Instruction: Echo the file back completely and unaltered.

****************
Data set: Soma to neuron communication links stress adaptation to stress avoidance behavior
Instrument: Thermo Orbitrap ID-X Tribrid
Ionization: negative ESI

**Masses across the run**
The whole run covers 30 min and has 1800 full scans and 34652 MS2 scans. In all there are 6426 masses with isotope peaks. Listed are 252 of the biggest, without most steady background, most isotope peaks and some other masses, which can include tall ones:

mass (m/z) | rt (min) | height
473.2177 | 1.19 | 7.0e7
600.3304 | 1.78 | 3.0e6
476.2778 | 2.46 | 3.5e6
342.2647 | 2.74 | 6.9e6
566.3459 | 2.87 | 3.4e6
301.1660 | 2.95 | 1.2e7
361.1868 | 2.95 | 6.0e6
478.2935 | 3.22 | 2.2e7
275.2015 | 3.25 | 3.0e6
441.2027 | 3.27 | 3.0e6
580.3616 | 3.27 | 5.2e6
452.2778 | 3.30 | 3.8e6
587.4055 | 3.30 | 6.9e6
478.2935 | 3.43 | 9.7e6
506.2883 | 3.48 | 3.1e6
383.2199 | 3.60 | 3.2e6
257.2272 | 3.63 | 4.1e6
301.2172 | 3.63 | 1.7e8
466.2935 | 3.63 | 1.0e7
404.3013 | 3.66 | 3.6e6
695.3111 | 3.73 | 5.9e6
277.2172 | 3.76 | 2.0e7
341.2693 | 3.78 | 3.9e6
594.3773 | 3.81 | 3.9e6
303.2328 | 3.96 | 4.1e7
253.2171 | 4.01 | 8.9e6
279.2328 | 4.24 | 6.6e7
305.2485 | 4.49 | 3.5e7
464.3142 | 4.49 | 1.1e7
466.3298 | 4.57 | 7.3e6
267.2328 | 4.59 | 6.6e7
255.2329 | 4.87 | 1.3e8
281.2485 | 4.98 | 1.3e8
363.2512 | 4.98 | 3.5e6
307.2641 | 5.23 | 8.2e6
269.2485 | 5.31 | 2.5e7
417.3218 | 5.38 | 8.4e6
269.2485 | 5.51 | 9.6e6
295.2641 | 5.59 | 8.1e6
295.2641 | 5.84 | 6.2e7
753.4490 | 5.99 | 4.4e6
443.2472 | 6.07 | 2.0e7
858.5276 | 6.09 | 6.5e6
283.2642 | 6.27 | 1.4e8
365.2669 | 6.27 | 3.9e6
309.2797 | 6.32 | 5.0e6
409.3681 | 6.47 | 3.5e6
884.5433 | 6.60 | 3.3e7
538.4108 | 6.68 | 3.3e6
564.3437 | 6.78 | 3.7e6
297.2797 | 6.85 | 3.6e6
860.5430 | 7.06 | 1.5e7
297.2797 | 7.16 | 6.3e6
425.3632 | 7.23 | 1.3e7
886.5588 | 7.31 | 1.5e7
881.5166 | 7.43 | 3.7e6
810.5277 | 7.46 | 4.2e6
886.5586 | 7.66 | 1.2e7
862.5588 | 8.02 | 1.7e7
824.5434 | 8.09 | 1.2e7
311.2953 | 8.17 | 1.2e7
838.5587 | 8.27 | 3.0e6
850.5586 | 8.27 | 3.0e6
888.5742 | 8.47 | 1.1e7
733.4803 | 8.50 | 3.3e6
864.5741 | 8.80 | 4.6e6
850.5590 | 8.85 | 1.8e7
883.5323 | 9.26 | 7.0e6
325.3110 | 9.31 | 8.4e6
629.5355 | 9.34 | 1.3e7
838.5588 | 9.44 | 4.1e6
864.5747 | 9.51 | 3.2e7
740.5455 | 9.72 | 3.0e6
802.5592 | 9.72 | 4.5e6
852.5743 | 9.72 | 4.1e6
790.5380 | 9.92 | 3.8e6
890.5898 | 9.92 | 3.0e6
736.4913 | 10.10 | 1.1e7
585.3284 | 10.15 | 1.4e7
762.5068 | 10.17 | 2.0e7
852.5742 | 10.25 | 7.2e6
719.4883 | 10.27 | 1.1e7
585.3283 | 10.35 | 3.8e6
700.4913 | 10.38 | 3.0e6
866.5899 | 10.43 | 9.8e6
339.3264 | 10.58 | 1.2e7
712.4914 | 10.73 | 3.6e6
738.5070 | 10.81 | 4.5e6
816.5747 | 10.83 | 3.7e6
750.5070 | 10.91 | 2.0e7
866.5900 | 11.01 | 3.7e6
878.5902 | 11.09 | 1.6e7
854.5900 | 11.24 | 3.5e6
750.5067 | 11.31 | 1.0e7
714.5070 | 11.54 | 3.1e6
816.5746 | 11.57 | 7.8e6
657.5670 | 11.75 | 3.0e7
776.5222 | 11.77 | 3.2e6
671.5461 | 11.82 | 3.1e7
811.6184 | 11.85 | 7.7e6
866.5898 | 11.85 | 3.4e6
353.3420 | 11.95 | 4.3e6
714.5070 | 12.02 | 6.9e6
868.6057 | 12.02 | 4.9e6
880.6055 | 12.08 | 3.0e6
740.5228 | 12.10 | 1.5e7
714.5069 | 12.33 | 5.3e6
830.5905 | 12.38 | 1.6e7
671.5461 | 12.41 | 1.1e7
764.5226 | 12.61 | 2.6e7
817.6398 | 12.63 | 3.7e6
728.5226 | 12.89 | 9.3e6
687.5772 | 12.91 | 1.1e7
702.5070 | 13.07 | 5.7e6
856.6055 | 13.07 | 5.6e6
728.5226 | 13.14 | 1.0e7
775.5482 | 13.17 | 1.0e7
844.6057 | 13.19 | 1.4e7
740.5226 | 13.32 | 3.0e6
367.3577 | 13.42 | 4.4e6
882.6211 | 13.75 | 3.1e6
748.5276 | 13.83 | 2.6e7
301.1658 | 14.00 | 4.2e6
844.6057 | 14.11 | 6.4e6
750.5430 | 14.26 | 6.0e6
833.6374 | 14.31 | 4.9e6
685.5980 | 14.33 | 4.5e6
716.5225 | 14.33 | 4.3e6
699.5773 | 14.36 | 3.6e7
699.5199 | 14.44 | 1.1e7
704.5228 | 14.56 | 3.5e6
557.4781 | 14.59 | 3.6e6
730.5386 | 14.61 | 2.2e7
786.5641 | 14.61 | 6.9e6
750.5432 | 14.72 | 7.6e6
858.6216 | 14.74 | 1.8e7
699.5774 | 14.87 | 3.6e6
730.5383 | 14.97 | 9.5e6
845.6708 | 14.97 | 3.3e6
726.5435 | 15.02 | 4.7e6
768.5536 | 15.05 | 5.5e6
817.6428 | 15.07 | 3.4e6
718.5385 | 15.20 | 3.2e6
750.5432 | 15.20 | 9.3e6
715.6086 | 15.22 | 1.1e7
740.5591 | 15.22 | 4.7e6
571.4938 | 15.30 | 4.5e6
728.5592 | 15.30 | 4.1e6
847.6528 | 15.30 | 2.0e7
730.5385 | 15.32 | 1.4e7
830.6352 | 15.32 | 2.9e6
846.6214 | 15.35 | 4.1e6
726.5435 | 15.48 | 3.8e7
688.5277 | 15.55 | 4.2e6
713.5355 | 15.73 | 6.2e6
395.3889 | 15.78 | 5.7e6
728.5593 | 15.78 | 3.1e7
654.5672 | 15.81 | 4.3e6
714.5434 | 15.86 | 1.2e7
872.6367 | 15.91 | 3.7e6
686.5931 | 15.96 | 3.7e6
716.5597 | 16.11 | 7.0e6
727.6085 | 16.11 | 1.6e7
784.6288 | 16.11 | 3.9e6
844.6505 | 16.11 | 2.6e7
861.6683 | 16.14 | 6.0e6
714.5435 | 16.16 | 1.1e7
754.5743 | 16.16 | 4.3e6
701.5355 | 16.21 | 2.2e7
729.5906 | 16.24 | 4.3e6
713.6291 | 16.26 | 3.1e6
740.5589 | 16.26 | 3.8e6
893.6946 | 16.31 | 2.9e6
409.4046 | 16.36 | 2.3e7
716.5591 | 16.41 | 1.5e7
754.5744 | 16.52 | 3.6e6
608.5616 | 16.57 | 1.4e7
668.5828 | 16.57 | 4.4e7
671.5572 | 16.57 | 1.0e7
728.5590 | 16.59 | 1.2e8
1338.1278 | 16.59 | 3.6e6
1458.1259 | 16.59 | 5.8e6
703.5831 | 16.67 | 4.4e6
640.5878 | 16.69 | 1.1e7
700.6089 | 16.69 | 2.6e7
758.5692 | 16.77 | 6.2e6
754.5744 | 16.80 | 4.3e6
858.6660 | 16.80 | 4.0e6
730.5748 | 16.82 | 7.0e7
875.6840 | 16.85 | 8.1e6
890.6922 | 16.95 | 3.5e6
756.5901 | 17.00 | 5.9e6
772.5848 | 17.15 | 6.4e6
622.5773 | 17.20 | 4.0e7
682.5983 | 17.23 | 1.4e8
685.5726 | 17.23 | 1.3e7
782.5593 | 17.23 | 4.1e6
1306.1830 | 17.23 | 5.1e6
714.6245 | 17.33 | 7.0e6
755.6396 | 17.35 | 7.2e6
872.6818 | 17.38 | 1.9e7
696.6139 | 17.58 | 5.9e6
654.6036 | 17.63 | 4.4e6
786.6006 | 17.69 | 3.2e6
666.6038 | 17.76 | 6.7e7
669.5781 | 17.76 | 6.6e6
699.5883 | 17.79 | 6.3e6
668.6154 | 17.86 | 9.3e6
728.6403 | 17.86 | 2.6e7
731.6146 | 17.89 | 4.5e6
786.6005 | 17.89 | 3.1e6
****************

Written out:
Data set: Soma to neuron communication links stress adaptation to stress avoidance behavior
Instrument: Thermo Orbitrap ID-X Tribrid
Ionization: negative ESI

**Masses across the run**
The whole run covers 30 min and has 1800 full scans and 34652 MS2 scans. In all there are 6426 masses with isotope peaks. Listed are 252 of the biggest, without most steady background, most isotope peaks and some other masses, which can include tall ones:

mass (m/z) | rt (min) | height
473.2177 | 1.19 | 7.0e7
600.3304 | 1.78 | 3.0e6
476.2778 | 2.46 | 3.5e6
342.2647 | 2.74 | 6.9e6
566.3459 | 2.87 | 3.4e6
301.1660 | 2.95 | 1.2e7
361.1868 | 2.95 | 6.0e6
478.2935 | 3.22 | 2.2e7
275.2015 | 3.25 | 3.0e6
441.2027 | 3.27 | 3.0e6
580.3616 | 3.27 | 5.2e6
452.2778 | 3.30 | 3.8e6
587.4055 | 3.30 | 6.9e6
478.2935 | 3.43 | 9.7e6
506.2883 | 3.48 | 3.1e6
383.2199 | 3.60 | 3.2e6
257.2272 | 3.63 | 4.1e6
301.2172 | 3.63 | 1.7e8
466.2935 | 3.63 | 1.0e7
404.3013 | 3.66 | 3.6e6
695.3111 | 3.73 | 5.9e6
277.2172 | 3.76 | 2.0e7
341.2693 | 3.78 | 3.9e6
594.3773 | 3.81 | 3.9e6
303.2328 | 3.96 | 4.1e7
253.2171 | 4.01 | 8.9e6
279.2328 | 4.24 | 6.6e7
305.2485 | 4.49 | 3.5e7
464.3142 | 4.49 | 1.1e7
466.3298 | 4.57 | 7.3e6
267.2328 | 4.59 | 6.6e7
255.2329 | 4.87 | 1.3e8
281.2485 | 4.98 | 1.3e8
363.2512 | 4.98 | 3.5e6
307.2641 | 5.23 | 8.2e6
269.2485 | 5.31 | 2.5e7
417.3218 | 5.38 | 8.4e6
269.2485 | 5.51 | 9.6e6
295.2641 | 5.59 | 8.1e6
295.2641 | 5.84 | 6.2e7
753.4490 | 5.99 | 4.4e6
443.2472 | 6.07 | 2.0e7
858.5276 | 6.09 | 6.5e6
283.2642 | 6.27 | 1.4e8
365.2669 | 6.27 | 3.9e6
309.2797 | 6.32 | 5.0e6
409.3681 | 6.47 | 3.5e6
884.5433 | 6.60 | 3.3e7
538.4108 | 6.68 | 3.3e6
564.3437 | 6.78 | 3.7e6
297.2797 | 6.85 | 3.6e6
860.5430 | 7.06 | 1.5e7
297.2797 | 7.16 | 6.3e6
425.3632 | 7.23 | 1.3e7
886.5588 | 7.31 | 1.5e7
881.5166 | 7.43 | 3.7e6
810.5277 | 7.46 | 4.2e6
886.5586 | 7.66 | 1.2e7
862.5588 | 8.02 | 1.7e7
824.5434 | 8.09 | 1.2e7
311.2953 | 8.17 | 1.2e7
838.5587 | 8.27 | 3.0e6
850.5586 | 8.27 | 3.0e6
888.5742 | 8.47 | 1.1e7
733.4803 | 8.50 | 3.3e6
864.5741 | 8.80 | 4.6e6
850.5590 | 8.85 | 1.8e7
883.5323 | 9.26 | 7.0e6
325.3110 | 9.31 | 8.4e6
629.5355 | 9.34 | 1.3e7
838.5588 | 9.44 | 4.1e6
864.5747 | 9.51 | 3.2e7
740.5455 | 9.72 | 3.0e6
802.5592 | 9.72 | 4.5e6
852.5743 | 9.72 | 4.1e6
790.5380 | 9.92 | 3.8e6
890.5898 | 9.92 | 3.0e6
736.4913 | 10.10 | 1.1e7
585.3284 | 10.15 | 1.4e7
762.5068 | 10.17 | 2.0e7
852.5742 | 10.25 | 7.2e6
719.4883 | 10.27 | 1.1e7
585.3283 | 10.35 | 3.8e6
700.4913 | 10.38 | 3.0e6
866.5899 | 10.43 | 9.8e6
339.3264 | 10.58 | 1.2e7
712.4914 | 10.73 | 3.6e6
738.5070 | 10.81 | 4.5e6
816.5747 | 10.83 | 3.7e6
750.5070 | 10.91 | 2.0e7
866.5900 | 11.01 | 3.7e6
878.5902 | 11.09 | 1.6e7
854.5900 | 11.24 | 3.5e6
750.5067 | 11.31 | 1.0e7
714.5070 | 11.54 | 3.1e6
816.5746 | 11.57 | 7.8e6
657.5670 | 11.75 | 3.0e7
776.5222 | 11.77 | 3.2e6
671.5461 | 11.82 | 3.1e7
811.6184 | 11.85 | 7.7e6
866.5898 | 11.85 | 3.4e6
353.3420 | 11.95 | 4.3e6
714.5070 | 12.02 | 6.9e6
868.6057 | 12.02 | 4.9e6
880.6055 | 12.08 | 3.0e6
740.5228 | 12.10 | 1.5e7
714.5069 | 12.33 | 5.3e6
830.5905 | 12.38 | 1.6e7
671.5461 | 12.41 | 1.1e7
764.5226 | 12.61 | 2.6e7
817.6398 | 12.63 | 3.7e6
728.5226 | 12.89 | 9.3e6
687.5772 | 12.91 | 1.1e7
702.5070 | 13.07 | 5.7e6
856.6055 | 13.07 | 5.6e6
728.5226 | 13.14 | 1.0e7
775.5482 | 13.17 | 1.0e7
844.6057 | 13.19 | 1.4e7
740.5226 | 13.32 | 3.0e6
367.3577 | 13.42 | 4.4e6
882.6211 | 13.75 | 3.1e6
748.5276 | 13.83 | 2.6e7
301.1658 | 14.00 | 4.2e6
844.6057 | 14.11 | 6.4e6
750.5430 | 14.26 | 6.0e6
833.6374 | 14.31 | 4.9e6
685.5980 | 14.33 | 4.5e6
716.5225 | 14.33 | 4.3e6
699.5773 | 14.36 | 3.6e7
699.5199 | 14.44 | 1.1e7
704.5228 | 14.56 | 3.5e6
557.4781 | 14.59 | 3.6e6
730.5386 | 14.61 | 2.2e7
786.5641 | 14.61 | 6.9e6
750.5432 | 14.72 | 7.6e6
858.6216 | 14.74 | 1.8e7
699.5774 | 14.87 | 3.6e6
730.5383 | 14.97 | 9.5e6
845.6708 | 14.97 | 3.3e6
726.5435 | 15.02 | 4.7e6
768.5536 | 15.05 | 5.5e6
817.6428 | 15.07 | 3.4e6
718.5385 | 15.20 | 3.2e6
750.5432 | 15.20 | 9.3e6
715.6086 | 15.22 | 1.1e7
740.5591 | 15.22 | 4.7e6
571.4938 | 15.30 | 4.5e6
728.5592 | 15.30 | 4.1e6
847.6528 | 15.30 | 2.0e7
730.5385 | 15.32 | 1.4e7
830.6352 | 15.32 | 2.9e6
846.6214 | 15.35 | 4.1e6
726.5435 | 15.48 | 3.8e7
688.5277 | 15.55 | 4.2e6
713.5355 | 15.73 | 6.2e6
395.3889 | 15.78 | 5.7e6
728.5593 | 15.78 | 3.1e7
654.5672 | 15.81 | 4.3e6
714.5434 | 15.86 | 1.2e7
872.6367 | 15.91 | 3.7e6
686.5931 | 15.96 | 3.7e6
716.5597 | 16.11 | 7.0e6
727.6085 | 16.11 | 1.6e7
784.6288 | 16.11 | 3.9e6
844.6505 | 16.11 | 2.6e7
861.6683 | 16.14 | 6.0e6
714.5435 | 16.16 | 1.1e7
754.5743 | 16.16 | 4.3e6
701.5355 | 16.21 | 2.2e7
729.5906 | 16.24 | 4.3e6
713.6291 | 16.26 | 3.1e6
740.5589 | 16.26 | 3.8e6
893.6946 | 16.31 | 2.9e6
409.4046 | 16.36 | 2.3e7
716.5591 | 16.41 | 1.5e7
754.5744 | 16.52 | 3.6e6
608.5616 | 16.57 | 1.4e7
668.5828 | 16.57 | 4.4e7
671.5572 | 16.57 | 1.0e7
728.5590 | 16.59 | 1.2e8
1338.1278 | 16.59 | 3.6e6
1458.1259 | 16.59 | 5.8e6
703.5831 | 16.67 | 4.4e6
640.5878 | 16.69 | 1.1e7
700.6089 | 16.69 | 2.6e7
758.5692 | 16.77 | 6.2e6
754.5744 | 16.80 | 4.3e6
858.6660 | 16.80 | 4.0e6
730.5748 | 16.82 | 7.0e7
875.6840 | 16.85 | 8.1e6
890.6922 | 16.95 | 3.5e6
756.5901 | 17.00 | 5.9e6
772.5848 | 17.15 | 6.4e6
622.5773 | 17.20 | 4.0e7
682.5983 | 17.23 | 1.4e8
685.5726 | 17.23 | 1.3e7
782.5593 | 17.23 | 4.1e6
1306.1830 | 17.23 | 5.1e6
714.6245 | 17.33 | 7.0e6
755.6396 | 17.35 | 7.2e6
872.6818 | 17.38 | 1.9e7
696.6139 | 17.58 | 5.9e6
654.6036 | 17.63 | 4.4e6
786.6006 | 17.69 | 3.2e6
666.6038 | 17.76 | 6.7e7
669.5781 | 17.76 | 6.6e6
699.5883 | 17.79 | 6.3e6
668.6154 | 17.86 | 9.3e6
728.6403 | 17.86 | 2.6e7
731.6146 | 17.89 | 4.5e6
786.6005 | 17.89 | 3.1e6